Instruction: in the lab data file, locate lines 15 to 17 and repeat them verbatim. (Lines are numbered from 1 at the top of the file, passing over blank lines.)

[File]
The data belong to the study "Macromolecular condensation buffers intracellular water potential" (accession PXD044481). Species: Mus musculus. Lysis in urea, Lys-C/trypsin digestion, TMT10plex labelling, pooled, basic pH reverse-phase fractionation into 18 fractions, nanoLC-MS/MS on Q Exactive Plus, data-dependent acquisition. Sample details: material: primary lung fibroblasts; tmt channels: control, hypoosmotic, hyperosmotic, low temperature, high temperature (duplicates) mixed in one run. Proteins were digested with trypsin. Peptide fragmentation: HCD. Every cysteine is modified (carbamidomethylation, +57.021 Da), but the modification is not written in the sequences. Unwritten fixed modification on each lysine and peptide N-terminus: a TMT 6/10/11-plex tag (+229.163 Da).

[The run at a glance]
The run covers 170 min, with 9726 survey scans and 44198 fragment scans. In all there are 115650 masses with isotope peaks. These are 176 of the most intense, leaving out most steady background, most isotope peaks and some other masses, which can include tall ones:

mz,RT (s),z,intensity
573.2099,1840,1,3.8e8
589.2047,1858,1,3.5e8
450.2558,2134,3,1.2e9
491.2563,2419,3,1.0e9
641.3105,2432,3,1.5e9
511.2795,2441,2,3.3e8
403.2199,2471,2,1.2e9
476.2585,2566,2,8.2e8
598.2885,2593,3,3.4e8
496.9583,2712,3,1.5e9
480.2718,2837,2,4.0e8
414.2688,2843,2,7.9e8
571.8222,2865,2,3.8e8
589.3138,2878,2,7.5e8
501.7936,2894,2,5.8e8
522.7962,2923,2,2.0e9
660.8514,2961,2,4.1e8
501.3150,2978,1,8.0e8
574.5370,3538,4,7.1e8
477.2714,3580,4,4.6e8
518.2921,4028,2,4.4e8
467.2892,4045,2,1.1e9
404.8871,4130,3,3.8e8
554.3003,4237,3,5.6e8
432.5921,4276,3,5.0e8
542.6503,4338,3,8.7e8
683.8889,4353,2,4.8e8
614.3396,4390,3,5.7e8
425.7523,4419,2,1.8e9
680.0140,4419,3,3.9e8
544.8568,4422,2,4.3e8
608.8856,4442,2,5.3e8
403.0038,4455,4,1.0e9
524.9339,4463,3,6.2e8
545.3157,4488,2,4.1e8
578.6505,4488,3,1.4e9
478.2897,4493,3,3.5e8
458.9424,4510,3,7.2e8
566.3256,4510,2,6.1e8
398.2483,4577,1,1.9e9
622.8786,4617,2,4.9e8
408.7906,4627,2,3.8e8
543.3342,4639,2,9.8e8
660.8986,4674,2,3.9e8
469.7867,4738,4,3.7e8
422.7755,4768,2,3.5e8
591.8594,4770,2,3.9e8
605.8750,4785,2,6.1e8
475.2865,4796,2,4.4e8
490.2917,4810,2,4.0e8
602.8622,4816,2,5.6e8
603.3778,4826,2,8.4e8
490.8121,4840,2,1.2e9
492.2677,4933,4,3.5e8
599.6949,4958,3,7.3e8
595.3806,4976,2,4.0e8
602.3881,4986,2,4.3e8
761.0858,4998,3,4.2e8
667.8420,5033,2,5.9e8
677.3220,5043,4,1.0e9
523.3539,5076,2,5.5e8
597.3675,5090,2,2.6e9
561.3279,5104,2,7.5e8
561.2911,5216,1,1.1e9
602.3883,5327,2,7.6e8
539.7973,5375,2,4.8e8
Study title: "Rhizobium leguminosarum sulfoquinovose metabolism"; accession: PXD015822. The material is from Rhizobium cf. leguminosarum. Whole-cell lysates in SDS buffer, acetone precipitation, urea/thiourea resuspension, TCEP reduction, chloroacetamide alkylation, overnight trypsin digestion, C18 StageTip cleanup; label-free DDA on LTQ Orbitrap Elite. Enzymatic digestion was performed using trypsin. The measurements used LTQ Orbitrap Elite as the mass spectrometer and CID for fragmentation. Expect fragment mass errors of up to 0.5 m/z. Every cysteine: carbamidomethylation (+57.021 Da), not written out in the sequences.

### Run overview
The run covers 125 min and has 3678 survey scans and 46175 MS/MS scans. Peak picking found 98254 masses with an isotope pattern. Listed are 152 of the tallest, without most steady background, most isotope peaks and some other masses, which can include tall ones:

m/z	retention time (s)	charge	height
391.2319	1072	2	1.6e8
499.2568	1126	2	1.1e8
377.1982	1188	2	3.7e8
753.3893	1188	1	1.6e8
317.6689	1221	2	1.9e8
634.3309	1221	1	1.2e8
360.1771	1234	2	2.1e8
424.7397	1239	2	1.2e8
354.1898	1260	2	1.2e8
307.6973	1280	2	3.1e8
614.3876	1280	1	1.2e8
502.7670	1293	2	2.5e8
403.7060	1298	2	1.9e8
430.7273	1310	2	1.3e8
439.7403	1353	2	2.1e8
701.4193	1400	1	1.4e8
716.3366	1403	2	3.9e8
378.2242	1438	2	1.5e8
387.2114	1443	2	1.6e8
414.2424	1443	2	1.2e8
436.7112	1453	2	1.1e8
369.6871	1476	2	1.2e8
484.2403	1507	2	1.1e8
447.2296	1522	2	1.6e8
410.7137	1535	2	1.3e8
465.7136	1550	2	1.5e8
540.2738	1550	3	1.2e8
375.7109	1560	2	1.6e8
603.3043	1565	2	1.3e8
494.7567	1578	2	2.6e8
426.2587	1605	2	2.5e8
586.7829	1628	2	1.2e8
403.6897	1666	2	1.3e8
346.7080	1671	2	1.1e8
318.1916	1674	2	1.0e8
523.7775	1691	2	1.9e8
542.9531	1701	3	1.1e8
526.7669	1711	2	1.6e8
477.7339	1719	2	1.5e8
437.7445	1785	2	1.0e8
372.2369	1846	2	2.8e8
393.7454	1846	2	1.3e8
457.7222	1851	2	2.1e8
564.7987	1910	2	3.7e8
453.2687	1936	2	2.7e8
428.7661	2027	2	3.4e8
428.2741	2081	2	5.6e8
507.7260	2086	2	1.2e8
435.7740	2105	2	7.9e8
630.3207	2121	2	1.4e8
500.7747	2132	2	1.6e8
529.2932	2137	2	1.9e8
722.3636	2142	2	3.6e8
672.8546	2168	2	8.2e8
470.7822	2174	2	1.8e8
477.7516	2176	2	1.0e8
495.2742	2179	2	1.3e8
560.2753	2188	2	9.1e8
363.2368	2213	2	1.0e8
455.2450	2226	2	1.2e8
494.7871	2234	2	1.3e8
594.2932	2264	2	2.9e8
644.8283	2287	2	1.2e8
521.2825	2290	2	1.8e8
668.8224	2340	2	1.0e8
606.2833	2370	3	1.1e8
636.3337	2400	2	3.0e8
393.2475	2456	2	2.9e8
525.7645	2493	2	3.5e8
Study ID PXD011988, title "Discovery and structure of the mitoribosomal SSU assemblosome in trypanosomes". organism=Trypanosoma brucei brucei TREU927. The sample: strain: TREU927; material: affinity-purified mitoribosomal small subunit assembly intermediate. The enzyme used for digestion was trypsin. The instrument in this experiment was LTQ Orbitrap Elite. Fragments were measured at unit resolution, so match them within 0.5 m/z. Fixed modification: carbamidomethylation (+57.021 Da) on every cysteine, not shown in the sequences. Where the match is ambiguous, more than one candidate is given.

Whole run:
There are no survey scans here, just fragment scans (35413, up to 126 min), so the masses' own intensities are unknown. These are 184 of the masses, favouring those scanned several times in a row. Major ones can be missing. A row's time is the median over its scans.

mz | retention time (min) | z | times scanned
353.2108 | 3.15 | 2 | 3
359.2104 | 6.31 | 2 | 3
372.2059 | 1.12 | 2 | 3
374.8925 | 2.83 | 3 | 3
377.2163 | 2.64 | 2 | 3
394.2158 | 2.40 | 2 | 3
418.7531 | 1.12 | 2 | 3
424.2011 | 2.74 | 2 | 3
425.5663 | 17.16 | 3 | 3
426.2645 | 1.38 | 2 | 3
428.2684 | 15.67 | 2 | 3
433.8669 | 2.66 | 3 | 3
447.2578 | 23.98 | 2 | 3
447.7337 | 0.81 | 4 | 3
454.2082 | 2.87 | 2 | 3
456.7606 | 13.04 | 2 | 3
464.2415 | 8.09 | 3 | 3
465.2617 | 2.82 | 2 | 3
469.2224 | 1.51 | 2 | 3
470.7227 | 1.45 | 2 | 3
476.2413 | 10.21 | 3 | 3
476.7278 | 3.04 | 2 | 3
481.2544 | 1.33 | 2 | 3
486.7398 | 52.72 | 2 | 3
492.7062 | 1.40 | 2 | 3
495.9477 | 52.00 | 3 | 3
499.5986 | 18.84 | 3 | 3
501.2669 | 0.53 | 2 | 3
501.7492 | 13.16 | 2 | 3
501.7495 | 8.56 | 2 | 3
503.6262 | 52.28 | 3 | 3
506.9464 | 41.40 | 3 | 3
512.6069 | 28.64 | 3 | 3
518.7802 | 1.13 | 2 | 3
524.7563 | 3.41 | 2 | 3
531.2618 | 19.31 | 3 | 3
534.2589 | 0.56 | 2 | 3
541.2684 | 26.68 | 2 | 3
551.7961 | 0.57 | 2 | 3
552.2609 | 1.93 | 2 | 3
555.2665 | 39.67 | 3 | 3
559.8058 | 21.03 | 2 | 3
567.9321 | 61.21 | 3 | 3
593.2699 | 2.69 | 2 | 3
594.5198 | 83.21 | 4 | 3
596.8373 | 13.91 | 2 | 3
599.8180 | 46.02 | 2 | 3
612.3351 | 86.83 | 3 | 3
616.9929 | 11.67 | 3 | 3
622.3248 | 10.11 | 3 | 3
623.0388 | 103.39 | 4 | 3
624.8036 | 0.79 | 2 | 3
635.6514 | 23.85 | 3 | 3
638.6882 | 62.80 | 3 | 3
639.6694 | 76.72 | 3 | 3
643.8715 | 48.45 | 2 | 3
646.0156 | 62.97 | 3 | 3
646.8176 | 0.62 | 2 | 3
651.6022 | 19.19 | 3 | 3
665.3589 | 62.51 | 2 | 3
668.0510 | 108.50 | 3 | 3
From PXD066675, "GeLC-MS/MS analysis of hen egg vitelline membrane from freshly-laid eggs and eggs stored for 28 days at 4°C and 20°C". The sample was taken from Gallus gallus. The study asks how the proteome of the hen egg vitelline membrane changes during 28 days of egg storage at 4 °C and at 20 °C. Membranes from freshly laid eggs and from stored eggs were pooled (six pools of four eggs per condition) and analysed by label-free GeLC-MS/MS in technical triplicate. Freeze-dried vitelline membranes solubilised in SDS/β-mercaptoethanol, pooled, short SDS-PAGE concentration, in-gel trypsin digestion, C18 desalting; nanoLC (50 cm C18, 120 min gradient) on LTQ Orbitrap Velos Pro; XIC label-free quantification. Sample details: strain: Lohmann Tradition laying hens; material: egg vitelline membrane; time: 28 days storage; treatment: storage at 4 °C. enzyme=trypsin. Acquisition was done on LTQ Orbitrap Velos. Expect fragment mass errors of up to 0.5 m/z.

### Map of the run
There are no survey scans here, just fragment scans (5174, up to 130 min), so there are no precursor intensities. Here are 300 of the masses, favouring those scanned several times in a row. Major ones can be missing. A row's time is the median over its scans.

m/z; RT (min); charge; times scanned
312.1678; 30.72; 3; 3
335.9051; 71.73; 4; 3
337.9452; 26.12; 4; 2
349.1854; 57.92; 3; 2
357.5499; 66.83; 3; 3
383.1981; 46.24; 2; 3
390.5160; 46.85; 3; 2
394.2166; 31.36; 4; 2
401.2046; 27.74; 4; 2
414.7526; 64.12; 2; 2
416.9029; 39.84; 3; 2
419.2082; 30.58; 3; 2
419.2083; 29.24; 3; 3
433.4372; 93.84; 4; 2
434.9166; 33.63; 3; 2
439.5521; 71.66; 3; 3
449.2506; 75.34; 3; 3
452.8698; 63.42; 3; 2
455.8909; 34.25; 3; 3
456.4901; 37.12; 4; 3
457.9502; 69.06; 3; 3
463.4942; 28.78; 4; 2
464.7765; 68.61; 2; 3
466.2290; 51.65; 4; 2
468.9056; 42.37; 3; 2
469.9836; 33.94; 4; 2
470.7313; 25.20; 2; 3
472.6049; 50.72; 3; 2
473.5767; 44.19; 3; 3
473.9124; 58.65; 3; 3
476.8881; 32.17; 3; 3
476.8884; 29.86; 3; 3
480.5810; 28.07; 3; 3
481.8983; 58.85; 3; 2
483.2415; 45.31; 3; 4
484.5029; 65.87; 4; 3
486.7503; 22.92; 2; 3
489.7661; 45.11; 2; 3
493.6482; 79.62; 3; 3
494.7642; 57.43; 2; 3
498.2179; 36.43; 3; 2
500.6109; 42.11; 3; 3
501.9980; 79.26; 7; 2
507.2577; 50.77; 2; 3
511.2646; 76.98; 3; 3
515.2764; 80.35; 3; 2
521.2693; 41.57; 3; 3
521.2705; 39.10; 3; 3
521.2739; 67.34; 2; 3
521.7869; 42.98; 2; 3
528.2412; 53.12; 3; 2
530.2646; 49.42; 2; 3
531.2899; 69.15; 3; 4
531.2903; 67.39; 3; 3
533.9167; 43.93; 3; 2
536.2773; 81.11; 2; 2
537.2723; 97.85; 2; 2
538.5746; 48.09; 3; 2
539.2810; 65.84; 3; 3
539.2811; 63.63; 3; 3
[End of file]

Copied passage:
480.2718,2837,2,4.0e8
414.2688,2843,2,7.9e8
571.8222,2865,2,3.8e8